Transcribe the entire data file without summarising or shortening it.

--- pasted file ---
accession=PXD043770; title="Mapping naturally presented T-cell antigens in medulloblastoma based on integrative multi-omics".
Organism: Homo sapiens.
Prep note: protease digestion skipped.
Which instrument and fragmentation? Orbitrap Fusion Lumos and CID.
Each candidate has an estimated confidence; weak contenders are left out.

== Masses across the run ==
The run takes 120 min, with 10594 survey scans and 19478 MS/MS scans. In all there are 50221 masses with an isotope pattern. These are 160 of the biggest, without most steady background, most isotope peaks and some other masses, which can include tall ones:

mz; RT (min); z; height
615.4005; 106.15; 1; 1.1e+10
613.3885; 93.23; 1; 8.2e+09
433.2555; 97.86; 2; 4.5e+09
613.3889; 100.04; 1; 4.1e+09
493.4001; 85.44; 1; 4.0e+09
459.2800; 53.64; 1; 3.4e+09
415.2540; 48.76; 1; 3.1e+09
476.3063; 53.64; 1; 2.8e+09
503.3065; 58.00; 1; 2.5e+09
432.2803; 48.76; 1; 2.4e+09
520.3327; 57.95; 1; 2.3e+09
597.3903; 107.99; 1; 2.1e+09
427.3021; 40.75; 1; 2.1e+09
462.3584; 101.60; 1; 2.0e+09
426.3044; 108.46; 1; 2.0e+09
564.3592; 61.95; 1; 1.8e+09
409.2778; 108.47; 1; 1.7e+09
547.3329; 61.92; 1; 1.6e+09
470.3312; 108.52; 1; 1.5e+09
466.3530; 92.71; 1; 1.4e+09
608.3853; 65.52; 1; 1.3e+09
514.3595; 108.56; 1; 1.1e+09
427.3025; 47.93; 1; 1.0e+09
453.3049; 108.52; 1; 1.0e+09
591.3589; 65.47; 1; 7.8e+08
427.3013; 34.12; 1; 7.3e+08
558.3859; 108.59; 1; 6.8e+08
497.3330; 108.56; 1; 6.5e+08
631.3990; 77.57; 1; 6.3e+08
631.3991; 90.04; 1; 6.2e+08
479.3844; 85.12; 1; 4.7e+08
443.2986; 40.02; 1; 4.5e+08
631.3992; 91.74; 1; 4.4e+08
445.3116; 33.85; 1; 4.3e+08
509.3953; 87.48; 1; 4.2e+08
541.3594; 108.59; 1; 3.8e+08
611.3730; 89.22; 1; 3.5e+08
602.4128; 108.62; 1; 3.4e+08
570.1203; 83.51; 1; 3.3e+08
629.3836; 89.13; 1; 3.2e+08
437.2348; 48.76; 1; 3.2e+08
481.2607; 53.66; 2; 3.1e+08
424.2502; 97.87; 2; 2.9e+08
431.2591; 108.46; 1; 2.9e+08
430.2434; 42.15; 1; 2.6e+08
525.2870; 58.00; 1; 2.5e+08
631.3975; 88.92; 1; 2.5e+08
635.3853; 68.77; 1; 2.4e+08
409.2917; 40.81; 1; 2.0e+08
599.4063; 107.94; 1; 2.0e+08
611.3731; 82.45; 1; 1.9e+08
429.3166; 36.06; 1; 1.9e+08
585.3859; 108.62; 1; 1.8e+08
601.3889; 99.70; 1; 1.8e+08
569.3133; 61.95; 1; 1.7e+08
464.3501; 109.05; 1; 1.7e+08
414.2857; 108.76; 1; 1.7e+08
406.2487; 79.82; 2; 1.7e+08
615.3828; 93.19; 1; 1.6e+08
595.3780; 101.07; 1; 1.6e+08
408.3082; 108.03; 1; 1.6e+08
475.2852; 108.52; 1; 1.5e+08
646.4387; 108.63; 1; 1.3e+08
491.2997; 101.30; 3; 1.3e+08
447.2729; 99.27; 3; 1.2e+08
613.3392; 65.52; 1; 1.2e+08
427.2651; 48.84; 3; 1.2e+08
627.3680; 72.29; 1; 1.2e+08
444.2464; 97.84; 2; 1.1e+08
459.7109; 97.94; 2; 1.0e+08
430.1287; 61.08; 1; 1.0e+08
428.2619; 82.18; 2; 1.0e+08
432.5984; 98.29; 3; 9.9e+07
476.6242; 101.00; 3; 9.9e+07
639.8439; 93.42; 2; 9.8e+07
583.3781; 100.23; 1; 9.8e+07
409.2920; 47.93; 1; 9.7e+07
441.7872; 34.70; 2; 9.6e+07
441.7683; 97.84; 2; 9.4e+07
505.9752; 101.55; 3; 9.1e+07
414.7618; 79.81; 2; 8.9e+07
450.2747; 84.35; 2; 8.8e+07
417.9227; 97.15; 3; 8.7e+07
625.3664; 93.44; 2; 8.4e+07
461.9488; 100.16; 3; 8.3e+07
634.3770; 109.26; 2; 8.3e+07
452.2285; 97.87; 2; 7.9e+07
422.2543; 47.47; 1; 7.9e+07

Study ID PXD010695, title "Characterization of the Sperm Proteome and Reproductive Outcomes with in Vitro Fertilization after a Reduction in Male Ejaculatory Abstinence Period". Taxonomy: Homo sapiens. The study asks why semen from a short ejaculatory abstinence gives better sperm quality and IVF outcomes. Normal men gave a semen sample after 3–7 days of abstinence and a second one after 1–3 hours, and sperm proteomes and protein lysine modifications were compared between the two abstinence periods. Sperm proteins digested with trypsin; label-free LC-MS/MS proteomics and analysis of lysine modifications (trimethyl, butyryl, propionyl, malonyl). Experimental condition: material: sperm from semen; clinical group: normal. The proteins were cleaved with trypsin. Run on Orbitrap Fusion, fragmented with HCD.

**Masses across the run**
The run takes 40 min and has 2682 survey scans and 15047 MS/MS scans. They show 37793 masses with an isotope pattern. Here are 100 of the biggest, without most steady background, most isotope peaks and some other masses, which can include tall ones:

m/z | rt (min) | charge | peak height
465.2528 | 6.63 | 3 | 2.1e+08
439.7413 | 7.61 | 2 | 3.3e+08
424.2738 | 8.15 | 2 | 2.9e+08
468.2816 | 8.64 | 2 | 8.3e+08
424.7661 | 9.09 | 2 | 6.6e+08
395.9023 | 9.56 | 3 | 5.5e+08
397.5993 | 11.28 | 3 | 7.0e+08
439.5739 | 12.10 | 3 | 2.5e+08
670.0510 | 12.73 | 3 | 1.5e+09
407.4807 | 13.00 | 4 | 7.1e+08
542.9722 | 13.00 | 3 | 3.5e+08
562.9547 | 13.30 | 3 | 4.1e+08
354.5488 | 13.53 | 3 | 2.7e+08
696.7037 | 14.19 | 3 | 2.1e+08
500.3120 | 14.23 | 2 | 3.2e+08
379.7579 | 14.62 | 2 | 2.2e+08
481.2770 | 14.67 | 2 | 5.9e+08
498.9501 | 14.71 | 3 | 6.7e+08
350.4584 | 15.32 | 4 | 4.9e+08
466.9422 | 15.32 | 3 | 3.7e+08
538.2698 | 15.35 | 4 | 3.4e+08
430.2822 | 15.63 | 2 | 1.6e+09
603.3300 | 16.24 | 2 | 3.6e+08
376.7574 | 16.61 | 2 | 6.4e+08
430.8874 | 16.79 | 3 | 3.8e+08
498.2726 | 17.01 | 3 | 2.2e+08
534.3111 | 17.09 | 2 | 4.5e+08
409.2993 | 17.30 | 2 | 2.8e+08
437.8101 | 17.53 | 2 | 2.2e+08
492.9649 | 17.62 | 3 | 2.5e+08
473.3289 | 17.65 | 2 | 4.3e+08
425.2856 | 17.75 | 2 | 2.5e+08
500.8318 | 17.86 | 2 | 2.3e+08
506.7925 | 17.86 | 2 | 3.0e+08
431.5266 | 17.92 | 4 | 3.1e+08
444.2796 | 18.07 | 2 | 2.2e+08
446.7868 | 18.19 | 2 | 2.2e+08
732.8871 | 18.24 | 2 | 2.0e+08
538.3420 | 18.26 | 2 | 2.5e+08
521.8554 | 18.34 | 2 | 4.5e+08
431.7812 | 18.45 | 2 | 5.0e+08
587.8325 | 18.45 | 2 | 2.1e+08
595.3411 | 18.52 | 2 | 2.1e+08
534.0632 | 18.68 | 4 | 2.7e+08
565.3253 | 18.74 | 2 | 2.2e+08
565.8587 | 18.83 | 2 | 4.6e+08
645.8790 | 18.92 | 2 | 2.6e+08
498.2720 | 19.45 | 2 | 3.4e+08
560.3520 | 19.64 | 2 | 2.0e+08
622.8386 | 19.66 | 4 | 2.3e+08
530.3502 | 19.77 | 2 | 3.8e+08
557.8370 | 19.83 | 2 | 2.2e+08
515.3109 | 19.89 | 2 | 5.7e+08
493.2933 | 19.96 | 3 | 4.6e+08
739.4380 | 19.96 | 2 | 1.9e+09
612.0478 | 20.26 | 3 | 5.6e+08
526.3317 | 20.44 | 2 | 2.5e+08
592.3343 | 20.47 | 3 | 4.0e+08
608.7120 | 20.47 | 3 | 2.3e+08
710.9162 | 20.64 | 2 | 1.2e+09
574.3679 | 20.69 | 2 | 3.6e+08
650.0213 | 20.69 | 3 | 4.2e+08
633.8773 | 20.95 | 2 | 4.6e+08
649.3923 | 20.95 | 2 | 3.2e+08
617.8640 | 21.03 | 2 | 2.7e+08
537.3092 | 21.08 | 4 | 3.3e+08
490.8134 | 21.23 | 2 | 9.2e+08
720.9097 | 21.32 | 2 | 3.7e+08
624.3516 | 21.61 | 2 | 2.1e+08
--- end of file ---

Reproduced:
accession=PXD043770; title="Mapping naturally presented T-cell antigens in medulloblastoma based on integrative multi-omics".
Organism: Homo sapiens.
Prep note: protease digestion skipped.
Which instrument and fragmentation? Orbitrap Fusion Lumos and CID.
Each candidate has an estimated confidence; weak contenders are left out.

== Masses across the run ==
The run takes 120 min, with 10594 survey scans and 19478 MS/MS scans. In all there are 50221 masses with an isotope pattern. These are 160 of the biggest, without most steady background, most isotope peaks and some other masses, which can include tall ones:

mz; RT (min); z; height
615.4005; 106.15; 1; 1.1e+10
613.3885; 93.23; 1; 8.2e+09
433.2555; 97.86; 2; 4.5e+09
613.3889; 100.04; 1; 4.1e+09
493.4001; 85.44; 1; 4.0e+09
459.2800; 53.64; 1; 3.4e+09
415.2540; 48.76; 1; 3.1e+09
476.3063; 53.64; 1; 2.8e+09
503.3065; 58.00; 1; 2.5e+09
432.2803; 48.76; 1; 2.4e+09
520.3327; 57.95; 1; 2.3e+09
597.3903; 107.99; 1; 2.1e+09
427.3021; 40.75; 1; 2.1e+09
462.3584; 101.60; 1; 2.0e+09
426.3044; 108.46; 1; 2.0e+09
564.3592; 61.95; 1; 1.8e+09
409.2778; 108.47; 1; 1.7e+09
547.3329; 61.92; 1; 1.6e+09
470.3312; 108.52; 1; 1.5e+09
466.3530; 92.71; 1; 1.4e+09
608.3853; 65.52; 1; 1.3e+09
514.3595; 108.56; 1; 1.1e+09
427.3025; 47.93; 1; 1.0e+09
453.3049; 108.52; 1; 1.0e+09
591.3589; 65.47; 1; 7.8e+08
427.3013; 34.12; 1; 7.3e+08
558.3859; 108.59; 1; 6.8e+08
497.3330; 108.56; 1; 6.5e+08
631.3990; 77.57; 1; 6.3e+08
631.3991; 90.04; 1; 6.2e+08
479.3844; 85.12; 1; 4.7e+08
443.2986; 40.02; 1; 4.5e+08
631.3992; 91.74; 1; 4.4e+08
445.3116; 33.85; 1; 4.3e+08
509.3953; 87.48; 1; 4.2e+08
541.3594; 108.59; 1; 3.8e+08
611.3730; 89.22; 1; 3.5e+08
602.4128; 108.62; 1; 3.4e+08
570.1203; 83.51; 1; 3.3e+08
629.3836; 89.13; 1; 3.2e+08
437.2348; 48.76; 1; 3.2e+08
481.2607; 53.66; 2; 3.1e+08
424.2502; 97.87; 2; 2.9e+08
431.2591; 108.46; 1; 2.9e+08
430.2434; 42.15; 1; 2.6e+08
525.2870; 58.00; 1; 2.5e+08
631.3975; 88.92; 1; 2.5e+08
635.3853; 68.77; 1; 2.4e+08
409.2917; 40.81; 1; 2.0e+08
599.4063; 107.94; 1; 2.0e+08
611.3731; 82.45; 1; 1.9e+08
429.3166; 36.06; 1; 1.9e+08
585.3859; 108.62; 1; 1.8e+08
601.3889; 99.70; 1; 1.8e+08
569.3133; 61.95; 1; 1.7e+08
464.3501; 109.05; 1; 1.7e+08
414.2857; 108.76; 1; 1.7e+08
406.2487; 79.82; 2; 1.7e+08
615.3828; 93.19; 1; 1.6e+08
595.3780; 101.07; 1; 1.6e+08
408.3082; 108.03; 1; 1.6e+08
475.2852; 108.52; 1; 1.5e+08
646.4387; 108.63; 1; 1.3e+08
491.2997; 101.30; 3; 1.3e+08
447.2729; 99.27; 3; 1.2e+08
613.3392; 65.52; 1; 1.2e+08
427.2651; 48.84; 3; 1.2e+08
627.3680; 72.29; 1; 1.2e+08
444.2464; 97.84; 2; 1.1e+08
459.7109; 97.94; 2; 1.0e+08
430.1287; 61.08; 1; 1.0e+08
428.2619; 82.18; 2; 1.0e+08
432.5984; 98.29; 3; 9.9e+07
476.6242; 101.00; 3; 9.9e+07
639.8439; 93.42; 2; 9.8e+07
583.3781; 100.23; 1; 9.8e+07
409.2920; 47.93; 1; 9.7e+07
441.7872; 34.70; 2; 9.6e+07
441.7683; 97.84; 2; 9.4e+07
505.9752; 101.55; 3; 9.1e+07
414.7618; 79.81; 2; 8.9e+07
450.2747; 84.35; 2; 8.8e+07
417.9227; 97.15; 3; 8.7e+07
625.3664; 93.44; 2; 8.4e+07
461.9488; 100.16; 3; 8.3e+07
634.3770; 109.26; 2; 8.3e+07
452.2285; 97.87; 2; 7.9e+07
422.2543; 47.47; 1; 7.9e+07

Study ID PXD010695, title "Characterization of the Sperm Proteome and Reproductive Outcomes with in Vitro Fertilization after a Reduction in Male Ejaculatory Abstinence Period". Taxonomy: Homo sapiens. The study asks why semen from a short ejaculatory abstinence gives better sperm quality and IVF outcomes. Normal men gave a semen sample after 3–7 days of abstinence and a second one after 1–3 hours, and sperm proteomes and protein lysine modifications were compared between the two abstinence periods. Sperm proteins digested with trypsin; label-free LC-MS/MS proteomics and analysis of lysine modifications (trimethyl, butyryl, propionyl, malonyl). Experimental condition: material: sperm from semen; clinical group: normal. The proteins were cleaved with trypsin. Run on Orbitrap Fusion, fragmented with HCD.

**Masses across the run**
The run takes 40 min and has 2682 survey scans and 15047 MS/MS scans. They show 37793 masses with an isotope pattern. Here are 100 of the biggest, without most steady background, most isotope peaks and some other masses, which can include tall ones:

m/z | rt (min) | charge | peak height
465.2528 | 6.63 | 3 | 2.1e+08
439.7413 | 7.61 | 2 | 3.3e+08
424.2738 | 8.15 | 2 | 2.9e+08
468.2816 | 8.64 | 2 | 8.3e+08
424.7661 | 9.09 | 2 | 6.6e+08
395.9023 | 9.56 | 3 | 5.5e+08
397.5993 | 11.28 | 3 | 7.0e+08
439.5739 | 12.10 | 3 | 2.5e+08
670.0510 | 12.73 | 3 | 1.5e+09
407.4807 | 13.00 | 4 | 7.1e+08
542.9722 | 13.00 | 3 | 3.5e+08
562.9547 | 13.30 | 3 | 4.1e+08
354.5488 | 13.53 | 3 | 2.7e+08
696.7037 | 14.19 | 3 | 2.1e+08
500.3120 | 14.23 | 2 | 3.2e+08
379.7579 | 14.62 | 2 | 2.2e+08
481.2770 | 14.67 | 2 | 5.9e+08
498.9501 | 14.71 | 3 | 6.7e+08
350.4584 | 15.32 | 4 | 4.9e+08
466.9422 | 15.32 | 3 | 3.7e+08
538.2698 | 15.35 | 4 | 3.4e+08
430.2822 | 15.63 | 2 | 1.6e+09
603.3300 | 16.24 | 2 | 3.6e+08
376.7574 | 16.61 | 2 | 6.4e+08
430.8874 | 16.79 | 3 | 3.8e+08
498.2726 | 17.01 | 3 | 2.2e+08
534.3111 | 17.09 | 2 | 4.5e+08
409.2993 | 17.30 | 2 | 2.8e+08
437.8101 | 17.53 | 2 | 2.2e+08
492.9649 | 17.62 | 3 | 2.5e+08
473.3289 | 17.65 | 2 | 4.3e+08
425.2856 | 17.75 | 2 | 2.5e+08
500.8318 | 17.86 | 2 | 2.3e+08
506.7925 | 17.86 | 2 | 3.0e+08
431.5266 | 17.92 | 4 | 3.1e+08
444.2796 | 18.07 | 2 | 2.2e+08
446.7868 | 18.19 | 2 | 2.2e+08
732.8871 | 18.24 | 2 | 2.0e+08
538.3420 | 18.26 | 2 | 2.5e+08
521.8554 | 18.34 | 2 | 4.5e+08
431.7812 | 18.45 | 2 | 5.0e+08
587.8325 | 18.45 | 2 | 2.1e+08
595.3411 | 18.52 | 2 | 2.1e+08
534.0632 | 18.68 | 4 | 2.7e+08
565.3253 | 18.74 | 2 | 2.2e+08
565.8587 | 18.83 | 2 | 4.6e+08
645.8790 | 18.92 | 2 | 2.6e+08
498.2720 | 19.45 | 2 | 3.4e+08
560.3520 | 19.64 | 2 | 2.0e+08
622.8386 | 19.66 | 4 | 2.3e+08
530.3502 | 19.77 | 2 | 3.8e+08
557.8370 | 19.83 | 2 | 2.2e+08
515.3109 | 19.89 | 2 | 5.7e+08
493.2933 | 19.96 | 3 | 4.6e+08
739.4380 | 19.96 | 2 | 1.9e+09
612.0478 | 20.26 | 3 | 5.6e+08
526.3317 | 20.44 | 2 | 2.5e+08
592.3343 | 20.47 | 3 | 4.0e+08
608.7120 | 20.47 | 3 | 2.3e+08
710.9162 | 20.64 | 2 | 1.2e+09
574.3679 | 20.69 | 2 | 3.6e+08
650.0213 | 20.69 | 3 | 4.2e+08
633.8773 | 20.95 | 2 | 4.6e+08
649.3923 | 20.95 | 2 | 3.2e+08
617.8640 | 21.03 | 2 | 2.7e+08
537.3092 | 21.08 | 4 | 3.3e+08
490.8134 | 21.23 | 2 | 9.2e+08
720.9097 | 21.32 | 2 | 3.7e+08
624.3516 | 21.61 | 2 | 2.1e+08